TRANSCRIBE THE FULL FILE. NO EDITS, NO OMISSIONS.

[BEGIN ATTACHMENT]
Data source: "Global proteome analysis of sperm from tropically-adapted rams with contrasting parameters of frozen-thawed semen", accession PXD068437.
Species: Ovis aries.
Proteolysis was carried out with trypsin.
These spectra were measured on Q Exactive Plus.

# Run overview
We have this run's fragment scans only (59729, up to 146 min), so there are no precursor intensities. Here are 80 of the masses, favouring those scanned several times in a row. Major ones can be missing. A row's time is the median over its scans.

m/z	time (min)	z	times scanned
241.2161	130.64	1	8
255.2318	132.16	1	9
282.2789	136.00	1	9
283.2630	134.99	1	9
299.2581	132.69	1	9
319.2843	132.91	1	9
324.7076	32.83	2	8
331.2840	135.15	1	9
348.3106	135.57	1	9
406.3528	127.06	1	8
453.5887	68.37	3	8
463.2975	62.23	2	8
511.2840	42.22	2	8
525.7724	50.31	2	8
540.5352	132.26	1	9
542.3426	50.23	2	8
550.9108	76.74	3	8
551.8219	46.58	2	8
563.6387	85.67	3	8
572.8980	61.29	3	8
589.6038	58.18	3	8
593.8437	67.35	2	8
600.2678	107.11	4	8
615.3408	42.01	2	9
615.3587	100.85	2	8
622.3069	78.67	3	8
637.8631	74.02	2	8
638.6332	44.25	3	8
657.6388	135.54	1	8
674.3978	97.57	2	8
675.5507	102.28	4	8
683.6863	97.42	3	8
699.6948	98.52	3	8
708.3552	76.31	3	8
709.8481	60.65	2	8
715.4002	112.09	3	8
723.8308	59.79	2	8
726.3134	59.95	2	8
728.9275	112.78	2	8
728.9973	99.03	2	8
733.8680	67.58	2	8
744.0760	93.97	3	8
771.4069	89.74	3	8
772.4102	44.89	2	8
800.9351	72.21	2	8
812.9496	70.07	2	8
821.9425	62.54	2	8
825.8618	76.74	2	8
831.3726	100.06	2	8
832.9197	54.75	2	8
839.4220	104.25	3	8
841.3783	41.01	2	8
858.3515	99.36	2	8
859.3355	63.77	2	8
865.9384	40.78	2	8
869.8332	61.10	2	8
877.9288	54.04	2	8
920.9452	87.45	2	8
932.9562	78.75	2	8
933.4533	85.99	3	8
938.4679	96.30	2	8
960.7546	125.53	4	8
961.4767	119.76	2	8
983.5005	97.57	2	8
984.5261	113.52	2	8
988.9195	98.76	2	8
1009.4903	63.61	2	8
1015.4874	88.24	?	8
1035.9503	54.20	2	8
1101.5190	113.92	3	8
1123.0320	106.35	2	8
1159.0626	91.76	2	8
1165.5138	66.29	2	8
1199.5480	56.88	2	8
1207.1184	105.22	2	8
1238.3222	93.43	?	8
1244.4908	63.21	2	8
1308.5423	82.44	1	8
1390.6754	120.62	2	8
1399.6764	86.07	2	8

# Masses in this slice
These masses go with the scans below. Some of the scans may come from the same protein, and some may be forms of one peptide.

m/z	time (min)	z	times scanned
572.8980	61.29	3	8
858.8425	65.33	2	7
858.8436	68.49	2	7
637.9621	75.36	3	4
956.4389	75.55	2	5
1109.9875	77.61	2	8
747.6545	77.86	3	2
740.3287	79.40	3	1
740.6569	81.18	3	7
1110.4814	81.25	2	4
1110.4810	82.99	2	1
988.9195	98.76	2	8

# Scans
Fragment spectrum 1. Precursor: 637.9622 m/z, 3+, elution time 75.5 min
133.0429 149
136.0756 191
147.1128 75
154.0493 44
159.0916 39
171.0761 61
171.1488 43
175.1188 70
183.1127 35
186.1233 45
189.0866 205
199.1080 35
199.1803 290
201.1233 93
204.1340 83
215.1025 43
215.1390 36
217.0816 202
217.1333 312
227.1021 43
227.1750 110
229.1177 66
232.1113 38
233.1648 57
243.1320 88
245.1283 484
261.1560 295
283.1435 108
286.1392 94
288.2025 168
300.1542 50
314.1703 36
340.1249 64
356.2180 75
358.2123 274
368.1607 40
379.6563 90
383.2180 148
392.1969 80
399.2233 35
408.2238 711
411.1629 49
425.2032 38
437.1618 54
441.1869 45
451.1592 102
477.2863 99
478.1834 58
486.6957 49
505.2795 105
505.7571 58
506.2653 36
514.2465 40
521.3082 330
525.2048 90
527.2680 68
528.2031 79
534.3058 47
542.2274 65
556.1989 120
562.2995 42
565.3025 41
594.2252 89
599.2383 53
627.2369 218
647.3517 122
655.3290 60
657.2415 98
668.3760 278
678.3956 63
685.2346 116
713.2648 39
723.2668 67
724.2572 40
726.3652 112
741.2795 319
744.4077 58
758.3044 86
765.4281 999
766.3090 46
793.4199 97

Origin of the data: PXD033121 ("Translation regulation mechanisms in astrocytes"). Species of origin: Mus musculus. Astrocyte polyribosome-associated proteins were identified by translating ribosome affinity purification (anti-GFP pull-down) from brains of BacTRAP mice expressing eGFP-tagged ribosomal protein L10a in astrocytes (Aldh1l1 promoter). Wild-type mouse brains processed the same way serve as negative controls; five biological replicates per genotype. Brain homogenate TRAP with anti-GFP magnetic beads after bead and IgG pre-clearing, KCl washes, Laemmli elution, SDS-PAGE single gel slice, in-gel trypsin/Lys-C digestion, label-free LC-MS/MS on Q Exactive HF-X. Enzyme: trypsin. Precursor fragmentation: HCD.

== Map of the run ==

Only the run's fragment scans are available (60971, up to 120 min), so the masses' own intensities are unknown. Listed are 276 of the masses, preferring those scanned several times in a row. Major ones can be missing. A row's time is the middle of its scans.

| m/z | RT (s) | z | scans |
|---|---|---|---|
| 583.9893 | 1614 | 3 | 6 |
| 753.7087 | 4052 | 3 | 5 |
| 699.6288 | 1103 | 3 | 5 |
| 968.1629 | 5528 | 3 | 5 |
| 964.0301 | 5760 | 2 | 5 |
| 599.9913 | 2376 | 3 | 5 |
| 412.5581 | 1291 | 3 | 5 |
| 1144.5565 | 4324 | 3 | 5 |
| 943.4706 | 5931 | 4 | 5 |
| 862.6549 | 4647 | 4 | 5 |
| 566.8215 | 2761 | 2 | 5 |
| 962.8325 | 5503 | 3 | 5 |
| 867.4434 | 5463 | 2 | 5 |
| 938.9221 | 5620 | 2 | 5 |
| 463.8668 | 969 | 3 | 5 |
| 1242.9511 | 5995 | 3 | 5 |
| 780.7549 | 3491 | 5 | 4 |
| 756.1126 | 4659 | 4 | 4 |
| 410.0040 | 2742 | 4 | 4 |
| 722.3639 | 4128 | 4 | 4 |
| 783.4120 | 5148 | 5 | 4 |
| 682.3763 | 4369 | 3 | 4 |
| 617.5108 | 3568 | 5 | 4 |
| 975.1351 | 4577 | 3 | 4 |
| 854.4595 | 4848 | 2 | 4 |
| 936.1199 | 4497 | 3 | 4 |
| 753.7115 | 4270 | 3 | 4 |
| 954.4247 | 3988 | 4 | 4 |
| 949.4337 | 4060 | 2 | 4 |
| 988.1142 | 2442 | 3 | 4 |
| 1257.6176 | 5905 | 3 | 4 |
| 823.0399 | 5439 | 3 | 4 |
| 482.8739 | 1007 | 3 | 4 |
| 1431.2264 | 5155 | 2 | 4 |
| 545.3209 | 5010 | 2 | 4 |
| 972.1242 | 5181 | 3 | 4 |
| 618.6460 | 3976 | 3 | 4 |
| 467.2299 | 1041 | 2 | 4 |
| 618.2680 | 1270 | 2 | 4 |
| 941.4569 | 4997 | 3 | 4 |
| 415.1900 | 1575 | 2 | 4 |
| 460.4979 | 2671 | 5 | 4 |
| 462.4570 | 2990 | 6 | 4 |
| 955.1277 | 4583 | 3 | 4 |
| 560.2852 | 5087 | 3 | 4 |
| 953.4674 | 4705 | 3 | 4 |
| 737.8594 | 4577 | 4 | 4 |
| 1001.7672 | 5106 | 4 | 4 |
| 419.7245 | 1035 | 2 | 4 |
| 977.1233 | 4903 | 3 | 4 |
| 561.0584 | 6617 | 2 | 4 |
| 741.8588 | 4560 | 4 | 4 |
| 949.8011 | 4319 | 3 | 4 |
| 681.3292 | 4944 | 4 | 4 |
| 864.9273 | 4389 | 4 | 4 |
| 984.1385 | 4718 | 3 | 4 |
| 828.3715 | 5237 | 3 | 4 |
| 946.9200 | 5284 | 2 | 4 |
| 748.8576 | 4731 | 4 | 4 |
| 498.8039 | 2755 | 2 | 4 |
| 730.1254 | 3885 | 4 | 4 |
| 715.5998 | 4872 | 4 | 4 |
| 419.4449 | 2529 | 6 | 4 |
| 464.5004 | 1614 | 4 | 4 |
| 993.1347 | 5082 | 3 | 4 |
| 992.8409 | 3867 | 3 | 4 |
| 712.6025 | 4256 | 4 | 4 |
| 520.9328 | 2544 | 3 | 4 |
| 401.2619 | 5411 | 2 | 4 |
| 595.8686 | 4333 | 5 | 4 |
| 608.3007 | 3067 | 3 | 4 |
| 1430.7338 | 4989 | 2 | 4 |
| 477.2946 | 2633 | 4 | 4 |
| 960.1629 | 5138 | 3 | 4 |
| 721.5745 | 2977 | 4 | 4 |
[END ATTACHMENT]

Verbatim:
Data source: "Global proteome analysis of sperm from tropically-adapted rams with contrasting parameters of frozen-thawed semen", accession PXD068437.
Species: Ovis aries.
Proteolysis was carried out with trypsin.
These spectra were measured on Q Exactive Plus.

# Run overview
We have this run's fragment scans only (59729, up to 146 min), so there are no precursor intensities. Here are 80 of the masses, favouring those scanned several times in a row. Major ones can be missing. A row's time is the median over its scans.

m/z	time (min)	z	times scanned
241.2161	130.64	1	8
255.2318	132.16	1	9
282.2789	136.00	1	9
283.2630	134.99	1	9
299.2581	132.69	1	9
319.2843	132.91	1	9
324.7076	32.83	2	8
331.2840	135.15	1	9
348.3106	135.57	1	9
406.3528	127.06	1	8
453.5887	68.37	3	8
463.2975	62.23	2	8
511.2840	42.22	2	8
525.7724	50.31	2	8
540.5352	132.26	1	9
542.3426	50.23	2	8
550.9108	76.74	3	8
551.8219	46.58	2	8
563.6387	85.67	3	8
572.8980	61.29	3	8
589.6038	58.18	3	8
593.8437	67.35	2	8
600.2678	107.11	4	8
615.3408	42.01	2	9
615.3587	100.85	2	8
622.3069	78.67	3	8
637.8631	74.02	2	8
638.6332	44.25	3	8
657.6388	135.54	1	8
674.3978	97.57	2	8
675.5507	102.28	4	8
683.6863	97.42	3	8
699.6948	98.52	3	8
708.3552	76.31	3	8
709.8481	60.65	2	8
715.4002	112.09	3	8
723.8308	59.79	2	8
726.3134	59.95	2	8
728.9275	112.78	2	8
728.9973	99.03	2	8
733.8680	67.58	2	8
744.0760	93.97	3	8
771.4069	89.74	3	8
772.4102	44.89	2	8
800.9351	72.21	2	8
812.9496	70.07	2	8
821.9425	62.54	2	8
825.8618	76.74	2	8
831.3726	100.06	2	8
832.9197	54.75	2	8
839.4220	104.25	3	8
841.3783	41.01	2	8
858.3515	99.36	2	8
859.3355	63.77	2	8
865.9384	40.78	2	8
869.8332	61.10	2	8
877.9288	54.04	2	8
920.9452	87.45	2	8
932.9562	78.75	2	8
933.4533	85.99	3	8
938.4679	96.30	2	8
960.7546	125.53	4	8
961.4767	119.76	2	8
983.5005	97.57	2	8
984.5261	113.52	2	8
988.9195	98.76	2	8
1009.4903	63.61	2	8
1015.4874	88.24	?	8
1035.9503	54.20	2	8
1101.5190	113.92	3	8
1123.0320	106.35	2	8
1159.0626	91.76	2	8
1165.5138	66.29	2	8
1199.5480	56.88	2	8
1207.1184	105.22	2	8
1238.3222	93.43	?	8
1244.4908	63.21	2	8
1308.5423	82.44	1	8
1390.6754	120.62	2	8
1399.6764	86.07	2	8

# Masses in this slice
These masses go with the scans below. Some of the scans may come from the same protein, and some may be forms of one peptide.

m/z	time (min)	z	times scanned
572.8980	61.29	3	8
858.8425	65.33	2	7
858.8436	68.49	2	7
637.9621	75.36	3	4
956.4389	75.55	2	5
1109.9875	77.61	2	8
747.6545	77.86	3	2
740.3287	79.40	3	1
740.6569	81.18	3	7
1110.4814	81.25	2	4
1110.4810	82.99	2	1
988.9195	98.76	2	8

# Scans
Fragment spectrum 1. Precursor: 637.9622 m/z, 3+, elution time 75.5 min
133.0429 149
136.0756 191
147.1128 75
154.0493 44
159.0916 39
171.0761 61
171.1488 43
175.1188 70
183.1127 35
186.1233 45
189.0866 205
199.1080 35
199.1803 290
201.1233 93
204.1340 83
215.1025 43
215.1390 36
217.0816 202
217.1333 312
227.1021 43
227.1750 110
229.1177 66
232.1113 38
233.1648 57
243.1320 88
245.1283 484
261.1560 295
283.1435 108
286.1392 94
288.2025 168
300.1542 50
314.1703 36
340.1249 64
356.2180 75
358.2123 274
368.1607 40
379.6563 90
383.2180 148
392.1969 80
399.2233 35
408.2238 711
411.1629 49
425.2032 38
437.1618 54
441.1869 45
451.1592 102
477.2863 99
478.1834 58
486.6957 49
505.2795 105
505.7571 58
506.2653 36
514.2465 40
521.3082 330
525.2048 90
527.2680 68
528.2031 79
534.3058 47
542.2274 65
556.1989 120
562.2995 42
565.3025 41
594.2252 89
599.2383 53
627.2369 218
647.3517 122
655.3290 60
657.2415 98
668.3760 278
678.3956 63
685.2346 116
713.2648 39
723.2668 67
724.2572 40
726.3652 112
741.2795 319
744.4077 58
758.3044 86
765.4281 999
766.3090 46
793.4199 97

Origin of the data: PXD033121 ("Translation regulation mechanisms in astrocytes"). Species of origin: Mus musculus. Astrocyte polyribosome-associated proteins were identified by translating ribosome affinity purification (anti-GFP pull-down) from brains of BacTRAP mice expressing eGFP-tagged ribosomal protein L10a in astrocytes (Aldh1l1 promoter). Wild-type mouse brains processed the same way serve as negative controls; five biological replicates per genotype. Brain homogenate TRAP with anti-GFP magnetic beads after bead and IgG pre-clearing, KCl washes, Laemmli elution, SDS-PAGE single gel slice, in-gel trypsin/Lys-C digestion, label-free LC-MS/MS on Q Exactive HF-X. Enzyme: trypsin. Precursor fragmentation: HCD.

== Map of the run ==

Only the run's fragment scans are available (60971, up to 120 min), so the masses' own intensities are unknown. Listed are 276 of the masses, preferring those scanned several times in a row. Major ones can be missing. A row's time is the middle of its scans.

| m/z | RT (s) | z | scans |
|---|---|---|---|
| 583.9893 | 1614 | 3 | 6 |
| 753.7087 | 4052 | 3 | 5 |
| 699.6288 | 1103 | 3 | 5 |
| 968.1629 | 5528 | 3 | 5 |
| 964.0301 | 5760 | 2 | 5 |
| 599.9913 | 2376 | 3 | 5 |
| 412.5581 | 1291 | 3 | 5 |
| 1144.5565 | 4324 | 3 | 5 |
| 943.4706 | 5931 | 4 | 5 |
| 862.6549 | 4647 | 4 | 5 |
| 566.8215 | 2761 | 2 | 5 |
| 962.8325 | 5503 | 3 | 5 |
| 867.4434 | 5463 | 2 | 5 |
| 938.9221 | 5620 | 2 | 5 |
| 463.8668 | 969 | 3 | 5 |
| 1242.9511 | 5995 | 3 | 5 |
| 780.7549 | 3491 | 5 | 4 |
| 756.1126 | 4659 | 4 | 4 |
| 410.0040 | 2742 | 4 | 4 |
| 722.3639 | 4128 | 4 | 4 |
| 783.4120 | 5148 | 5 | 4 |
| 682.3763 | 4369 | 3 | 4 |
| 617.5108 | 3568 | 5 | 4 |
| 975.1351 | 4577 | 3 | 4 |
| 854.4595 | 4848 | 2 | 4 |
| 936.1199 | 4497 | 3 | 4 |
| 753.7115 | 4270 | 3 | 4 |
| 954.4247 | 3988 | 4 | 4 |
| 949.4337 | 4060 | 2 | 4 |
| 988.1142 | 2442 | 3 | 4 |
| 1257.6176 | 5905 | 3 | 4 |
| 823.0399 | 5439 | 3 | 4 |
| 482.8739 | 1007 | 3 | 4 |
| 1431.2264 | 5155 | 2 | 4 |
| 545.3209 | 5010 | 2 | 4 |
| 972.1242 | 5181 | 3 | 4 |
| 618.6460 | 3976 | 3 | 4 |
| 467.2299 | 1041 | 2 | 4 |
| 618.2680 | 1270 | 2 | 4 |
| 941.4569 | 4997 | 3 | 4 |
| 415.1900 | 1575 | 2 | 4 |
| 460.4979 | 2671 | 5 | 4 |
| 462.4570 | 2990 | 6 | 4 |
| 955.1277 | 4583 | 3 | 4 |
| 560.2852 | 5087 | 3 | 4 |
| 953.4674 | 4705 | 3 | 4 |
| 737.8594 | 4577 | 4 | 4 |
| 1001.7672 | 5106 | 4 | 4 |
| 419.7245 | 1035 | 2 | 4 |
| 977.1233 | 4903 | 3 | 4 |
| 561.0584 | 6617 | 2 | 4 |
| 741.8588 | 4560 | 4 | 4 |
| 949.8011 | 4319 | 3 | 4 |
| 681.3292 | 4944 | 4 | 4 |
| 864.9273 | 4389 | 4 | 4 |
| 984.1385 | 4718 | 3 | 4 |
| 828.3715 | 5237 | 3 | 4 |
| 946.9200 | 5284 | 2 | 4 |
| 748.8576 | 4731 | 4 | 4 |
| 498.8039 | 2755 | 2 | 4 |
| 730.1254 | 3885 | 4 | 4 |
| 715.5998 | 4872 | 4 | 4 |
| 419.4449 | 2529 | 6 | 4 |
| 464.5004 | 1614 | 4 | 4 |
| 993.1347 | 5082 | 3 | 4 |
| 992.8409 | 3867 | 3 | 4 |
| 712.6025 | 4256 | 4 | 4 |
| 520.9328 | 2544 | 3 | 4 |
| 401.2619 | 5411 | 2 | 4 |
| 595.8686 | 4333 | 5 | 4 |
| 608.3007 | 3067 | 3 | 4 |
| 1430.7338 | 4989 | 2 | 4 |
| 477.2946 | 2633 | 4 | 4 |
| 960.1629 | 5138 | 3 | 4 |
| 721.5745 | 2977 | 4 | 4 |